Vitamin D Deficiency in Early Life and the Potential Programming of Cardiovascular Disease in Adulthood

Article

DOI: 10.1007/s12265-013-9475-y

Cite this article as:
Gezmish, O. & Black, M.J. J. of Cardiovasc. Trans. Res. (2013) 6: 588. doi:10.1007/s12265-013-9475-y

Abstract

Vitamin D deficiency is a major worldwide public health problem affecting people of all ages, from infants to the elderly. Of particular concern is the high incidence of vitamin D deficiency in women during pregnancy and lactation, leading to the exposure of the growing fetus/infant to inadequate levels of vitamin D, which is essential for normal development. Vitamin D deficiency in adulthood is linked to the etiology of hypertension and to a multitude of adverse cardiovascular outcomes. It is now well-established that the antecedents of cardiovascular disease can originate very early in life. The purpose of this review is to highlight how maternal vitamin D deficiency, and its effects in upregulating the fetal renin–angiotensin system and altering cardiomyocyte growth in the fetal heart, has the potential to program long-term vulnerability to cardiovascular disease.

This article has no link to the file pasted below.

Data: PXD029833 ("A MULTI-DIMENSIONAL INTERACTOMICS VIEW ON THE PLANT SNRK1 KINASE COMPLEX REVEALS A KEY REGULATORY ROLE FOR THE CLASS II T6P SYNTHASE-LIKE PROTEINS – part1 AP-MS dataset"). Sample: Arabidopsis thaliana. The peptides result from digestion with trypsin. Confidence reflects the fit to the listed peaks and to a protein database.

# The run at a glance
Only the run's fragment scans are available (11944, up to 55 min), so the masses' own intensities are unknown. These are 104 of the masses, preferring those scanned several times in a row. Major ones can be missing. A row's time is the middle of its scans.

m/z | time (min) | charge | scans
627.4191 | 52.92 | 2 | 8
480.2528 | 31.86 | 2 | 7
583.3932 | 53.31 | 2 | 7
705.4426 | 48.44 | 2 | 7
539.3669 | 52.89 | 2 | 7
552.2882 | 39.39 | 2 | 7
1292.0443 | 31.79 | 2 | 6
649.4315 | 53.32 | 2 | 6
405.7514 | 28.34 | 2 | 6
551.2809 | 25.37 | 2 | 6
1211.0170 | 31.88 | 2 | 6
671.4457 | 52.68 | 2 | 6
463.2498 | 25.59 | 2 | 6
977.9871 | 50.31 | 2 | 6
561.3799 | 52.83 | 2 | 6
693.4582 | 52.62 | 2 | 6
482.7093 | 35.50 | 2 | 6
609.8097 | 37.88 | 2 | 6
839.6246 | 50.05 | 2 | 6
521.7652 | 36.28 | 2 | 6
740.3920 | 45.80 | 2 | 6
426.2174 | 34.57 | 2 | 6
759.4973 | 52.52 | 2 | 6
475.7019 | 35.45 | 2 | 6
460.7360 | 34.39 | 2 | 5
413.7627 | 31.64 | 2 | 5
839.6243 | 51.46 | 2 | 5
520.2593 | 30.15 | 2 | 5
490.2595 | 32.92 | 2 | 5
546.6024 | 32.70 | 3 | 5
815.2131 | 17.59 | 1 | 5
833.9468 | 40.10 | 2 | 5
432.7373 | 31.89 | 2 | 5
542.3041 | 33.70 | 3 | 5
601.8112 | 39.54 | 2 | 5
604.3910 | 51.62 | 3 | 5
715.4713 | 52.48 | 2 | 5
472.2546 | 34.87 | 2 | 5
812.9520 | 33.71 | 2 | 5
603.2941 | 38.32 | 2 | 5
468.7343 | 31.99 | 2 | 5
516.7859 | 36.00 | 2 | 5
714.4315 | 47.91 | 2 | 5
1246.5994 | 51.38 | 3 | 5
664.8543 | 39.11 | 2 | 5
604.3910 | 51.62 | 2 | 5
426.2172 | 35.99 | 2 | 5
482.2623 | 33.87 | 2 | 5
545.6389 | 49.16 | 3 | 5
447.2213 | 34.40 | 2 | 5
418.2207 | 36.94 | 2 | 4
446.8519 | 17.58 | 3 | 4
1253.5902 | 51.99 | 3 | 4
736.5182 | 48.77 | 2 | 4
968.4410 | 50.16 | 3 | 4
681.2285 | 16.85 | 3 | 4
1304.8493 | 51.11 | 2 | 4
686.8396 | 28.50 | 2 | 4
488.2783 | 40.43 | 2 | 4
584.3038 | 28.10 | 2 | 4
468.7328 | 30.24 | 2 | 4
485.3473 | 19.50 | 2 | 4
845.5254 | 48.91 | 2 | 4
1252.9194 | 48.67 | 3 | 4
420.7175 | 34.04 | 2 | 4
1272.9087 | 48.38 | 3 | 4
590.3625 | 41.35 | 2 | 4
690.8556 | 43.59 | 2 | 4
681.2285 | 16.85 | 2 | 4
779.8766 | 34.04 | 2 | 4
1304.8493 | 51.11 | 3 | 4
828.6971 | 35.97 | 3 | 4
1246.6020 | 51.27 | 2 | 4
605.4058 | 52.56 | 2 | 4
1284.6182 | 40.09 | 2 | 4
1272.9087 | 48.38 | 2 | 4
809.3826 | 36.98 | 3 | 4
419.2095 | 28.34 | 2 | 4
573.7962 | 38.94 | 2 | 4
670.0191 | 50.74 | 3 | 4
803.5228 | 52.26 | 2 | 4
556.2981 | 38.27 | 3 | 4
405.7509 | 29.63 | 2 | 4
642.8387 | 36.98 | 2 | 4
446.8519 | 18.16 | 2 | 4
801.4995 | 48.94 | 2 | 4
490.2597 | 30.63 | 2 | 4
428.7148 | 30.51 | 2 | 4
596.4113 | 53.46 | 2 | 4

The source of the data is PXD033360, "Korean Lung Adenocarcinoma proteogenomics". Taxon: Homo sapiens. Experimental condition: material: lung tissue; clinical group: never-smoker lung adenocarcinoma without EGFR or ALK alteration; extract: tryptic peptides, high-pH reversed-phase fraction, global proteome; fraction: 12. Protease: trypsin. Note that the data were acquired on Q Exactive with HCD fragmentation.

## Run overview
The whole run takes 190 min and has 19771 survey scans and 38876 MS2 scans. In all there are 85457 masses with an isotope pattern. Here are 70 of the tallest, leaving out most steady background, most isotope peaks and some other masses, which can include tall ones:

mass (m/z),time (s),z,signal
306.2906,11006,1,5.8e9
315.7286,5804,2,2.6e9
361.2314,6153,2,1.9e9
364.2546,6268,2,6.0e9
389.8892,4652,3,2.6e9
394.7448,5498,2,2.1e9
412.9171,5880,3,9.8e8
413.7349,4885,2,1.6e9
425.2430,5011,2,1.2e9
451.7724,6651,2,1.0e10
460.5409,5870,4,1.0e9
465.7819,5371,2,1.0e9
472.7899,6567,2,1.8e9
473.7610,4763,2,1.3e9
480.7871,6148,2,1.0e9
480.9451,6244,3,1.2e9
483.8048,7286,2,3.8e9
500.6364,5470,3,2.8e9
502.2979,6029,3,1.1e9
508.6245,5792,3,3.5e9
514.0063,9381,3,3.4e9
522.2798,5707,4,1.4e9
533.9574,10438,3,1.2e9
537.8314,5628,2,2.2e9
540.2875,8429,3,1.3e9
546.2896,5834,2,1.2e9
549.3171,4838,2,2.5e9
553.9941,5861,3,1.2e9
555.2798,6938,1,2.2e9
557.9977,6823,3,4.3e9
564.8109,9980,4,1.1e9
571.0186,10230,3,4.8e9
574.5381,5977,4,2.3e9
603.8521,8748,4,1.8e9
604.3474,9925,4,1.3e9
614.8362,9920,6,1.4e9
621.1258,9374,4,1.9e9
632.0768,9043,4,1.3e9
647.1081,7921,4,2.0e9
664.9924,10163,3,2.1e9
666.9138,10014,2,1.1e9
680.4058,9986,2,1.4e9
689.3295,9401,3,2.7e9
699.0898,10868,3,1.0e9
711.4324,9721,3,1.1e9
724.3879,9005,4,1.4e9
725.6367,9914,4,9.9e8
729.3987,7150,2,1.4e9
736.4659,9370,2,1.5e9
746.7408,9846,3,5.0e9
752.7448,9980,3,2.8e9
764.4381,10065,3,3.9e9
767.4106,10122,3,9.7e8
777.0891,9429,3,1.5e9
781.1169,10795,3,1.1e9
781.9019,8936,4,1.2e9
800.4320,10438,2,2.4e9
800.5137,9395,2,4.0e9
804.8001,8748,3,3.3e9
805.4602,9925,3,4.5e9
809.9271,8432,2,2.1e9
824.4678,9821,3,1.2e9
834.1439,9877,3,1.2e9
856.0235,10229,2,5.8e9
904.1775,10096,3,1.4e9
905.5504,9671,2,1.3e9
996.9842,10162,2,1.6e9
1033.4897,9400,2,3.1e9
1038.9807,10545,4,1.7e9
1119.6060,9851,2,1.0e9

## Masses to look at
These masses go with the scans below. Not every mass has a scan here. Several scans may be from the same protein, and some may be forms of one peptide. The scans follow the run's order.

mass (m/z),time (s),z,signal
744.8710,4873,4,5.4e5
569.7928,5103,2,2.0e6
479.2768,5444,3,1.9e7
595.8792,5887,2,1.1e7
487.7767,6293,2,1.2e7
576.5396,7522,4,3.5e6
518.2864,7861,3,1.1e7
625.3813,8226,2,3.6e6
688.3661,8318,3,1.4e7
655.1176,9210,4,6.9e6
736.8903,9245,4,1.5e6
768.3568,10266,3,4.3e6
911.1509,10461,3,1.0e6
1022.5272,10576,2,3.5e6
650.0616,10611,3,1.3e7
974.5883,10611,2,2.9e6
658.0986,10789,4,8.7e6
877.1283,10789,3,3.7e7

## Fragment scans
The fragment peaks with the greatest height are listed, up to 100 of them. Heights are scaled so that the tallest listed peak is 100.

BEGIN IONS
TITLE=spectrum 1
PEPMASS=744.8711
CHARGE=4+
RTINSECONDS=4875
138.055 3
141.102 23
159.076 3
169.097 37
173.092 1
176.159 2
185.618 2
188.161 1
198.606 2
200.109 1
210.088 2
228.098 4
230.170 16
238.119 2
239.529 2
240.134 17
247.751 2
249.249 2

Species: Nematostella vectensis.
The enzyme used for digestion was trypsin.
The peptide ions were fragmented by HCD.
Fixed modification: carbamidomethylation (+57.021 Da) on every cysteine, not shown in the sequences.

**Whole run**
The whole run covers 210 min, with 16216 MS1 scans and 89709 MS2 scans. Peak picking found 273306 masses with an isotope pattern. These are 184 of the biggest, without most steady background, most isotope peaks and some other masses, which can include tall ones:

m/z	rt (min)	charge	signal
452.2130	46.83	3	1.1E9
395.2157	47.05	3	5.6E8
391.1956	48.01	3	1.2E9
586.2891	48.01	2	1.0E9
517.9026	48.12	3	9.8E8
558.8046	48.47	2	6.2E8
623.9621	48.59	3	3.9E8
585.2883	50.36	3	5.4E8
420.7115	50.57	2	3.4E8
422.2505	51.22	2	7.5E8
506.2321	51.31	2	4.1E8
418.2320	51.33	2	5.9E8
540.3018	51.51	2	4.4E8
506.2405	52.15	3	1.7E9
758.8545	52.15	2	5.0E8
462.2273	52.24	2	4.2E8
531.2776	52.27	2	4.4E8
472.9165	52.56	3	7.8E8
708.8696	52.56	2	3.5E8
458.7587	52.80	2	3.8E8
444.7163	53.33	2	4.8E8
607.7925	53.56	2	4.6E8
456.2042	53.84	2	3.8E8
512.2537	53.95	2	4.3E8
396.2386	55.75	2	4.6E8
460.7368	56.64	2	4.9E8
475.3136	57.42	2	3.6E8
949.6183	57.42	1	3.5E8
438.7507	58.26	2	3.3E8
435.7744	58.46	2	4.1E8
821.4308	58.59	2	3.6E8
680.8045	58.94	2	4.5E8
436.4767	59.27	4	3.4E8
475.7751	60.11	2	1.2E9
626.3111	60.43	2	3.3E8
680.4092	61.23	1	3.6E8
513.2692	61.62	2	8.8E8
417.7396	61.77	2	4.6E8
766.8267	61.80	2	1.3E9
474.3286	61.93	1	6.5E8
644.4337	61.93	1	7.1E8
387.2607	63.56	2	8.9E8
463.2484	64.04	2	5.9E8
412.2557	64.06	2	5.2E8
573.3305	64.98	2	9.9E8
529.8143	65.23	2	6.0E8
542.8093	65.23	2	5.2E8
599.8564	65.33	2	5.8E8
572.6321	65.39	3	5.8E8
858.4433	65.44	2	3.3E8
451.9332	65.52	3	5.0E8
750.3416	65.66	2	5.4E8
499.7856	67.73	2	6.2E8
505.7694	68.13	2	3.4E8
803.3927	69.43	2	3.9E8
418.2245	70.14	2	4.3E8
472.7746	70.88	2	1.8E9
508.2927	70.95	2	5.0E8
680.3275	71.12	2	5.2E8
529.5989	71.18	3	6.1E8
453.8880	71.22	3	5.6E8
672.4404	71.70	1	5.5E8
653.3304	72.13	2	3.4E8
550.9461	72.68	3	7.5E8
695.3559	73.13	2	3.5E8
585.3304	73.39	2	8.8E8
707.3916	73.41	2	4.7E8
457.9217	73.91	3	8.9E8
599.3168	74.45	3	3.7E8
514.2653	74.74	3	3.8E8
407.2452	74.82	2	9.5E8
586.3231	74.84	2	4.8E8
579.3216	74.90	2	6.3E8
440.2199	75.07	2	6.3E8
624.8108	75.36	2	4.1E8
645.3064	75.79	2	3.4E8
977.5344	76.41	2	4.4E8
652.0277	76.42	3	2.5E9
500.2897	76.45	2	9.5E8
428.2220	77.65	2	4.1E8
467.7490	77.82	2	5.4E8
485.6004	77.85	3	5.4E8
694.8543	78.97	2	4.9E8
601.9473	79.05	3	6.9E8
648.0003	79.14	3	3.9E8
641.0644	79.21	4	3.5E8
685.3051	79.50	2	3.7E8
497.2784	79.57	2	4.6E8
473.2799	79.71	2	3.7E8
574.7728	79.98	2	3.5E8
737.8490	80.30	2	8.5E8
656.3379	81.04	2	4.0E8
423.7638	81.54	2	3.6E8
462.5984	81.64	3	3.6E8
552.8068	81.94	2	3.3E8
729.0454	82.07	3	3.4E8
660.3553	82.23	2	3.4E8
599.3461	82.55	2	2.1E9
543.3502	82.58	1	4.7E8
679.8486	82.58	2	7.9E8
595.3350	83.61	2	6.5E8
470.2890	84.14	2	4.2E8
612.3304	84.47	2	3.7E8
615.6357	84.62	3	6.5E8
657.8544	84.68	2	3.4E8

Keywords

Maternal vitamin D deficiency Cardiomyopathy Vitamin D deficiency Cardiomyocytes Heart failure Renin–angiotensin system 

Copyright information

© Springer Science+Business Media New York 2013

Authors and Affiliations

  1. 1.Department of Anatomy and Developmental BiologyMonash UniversityMelbourneAustralia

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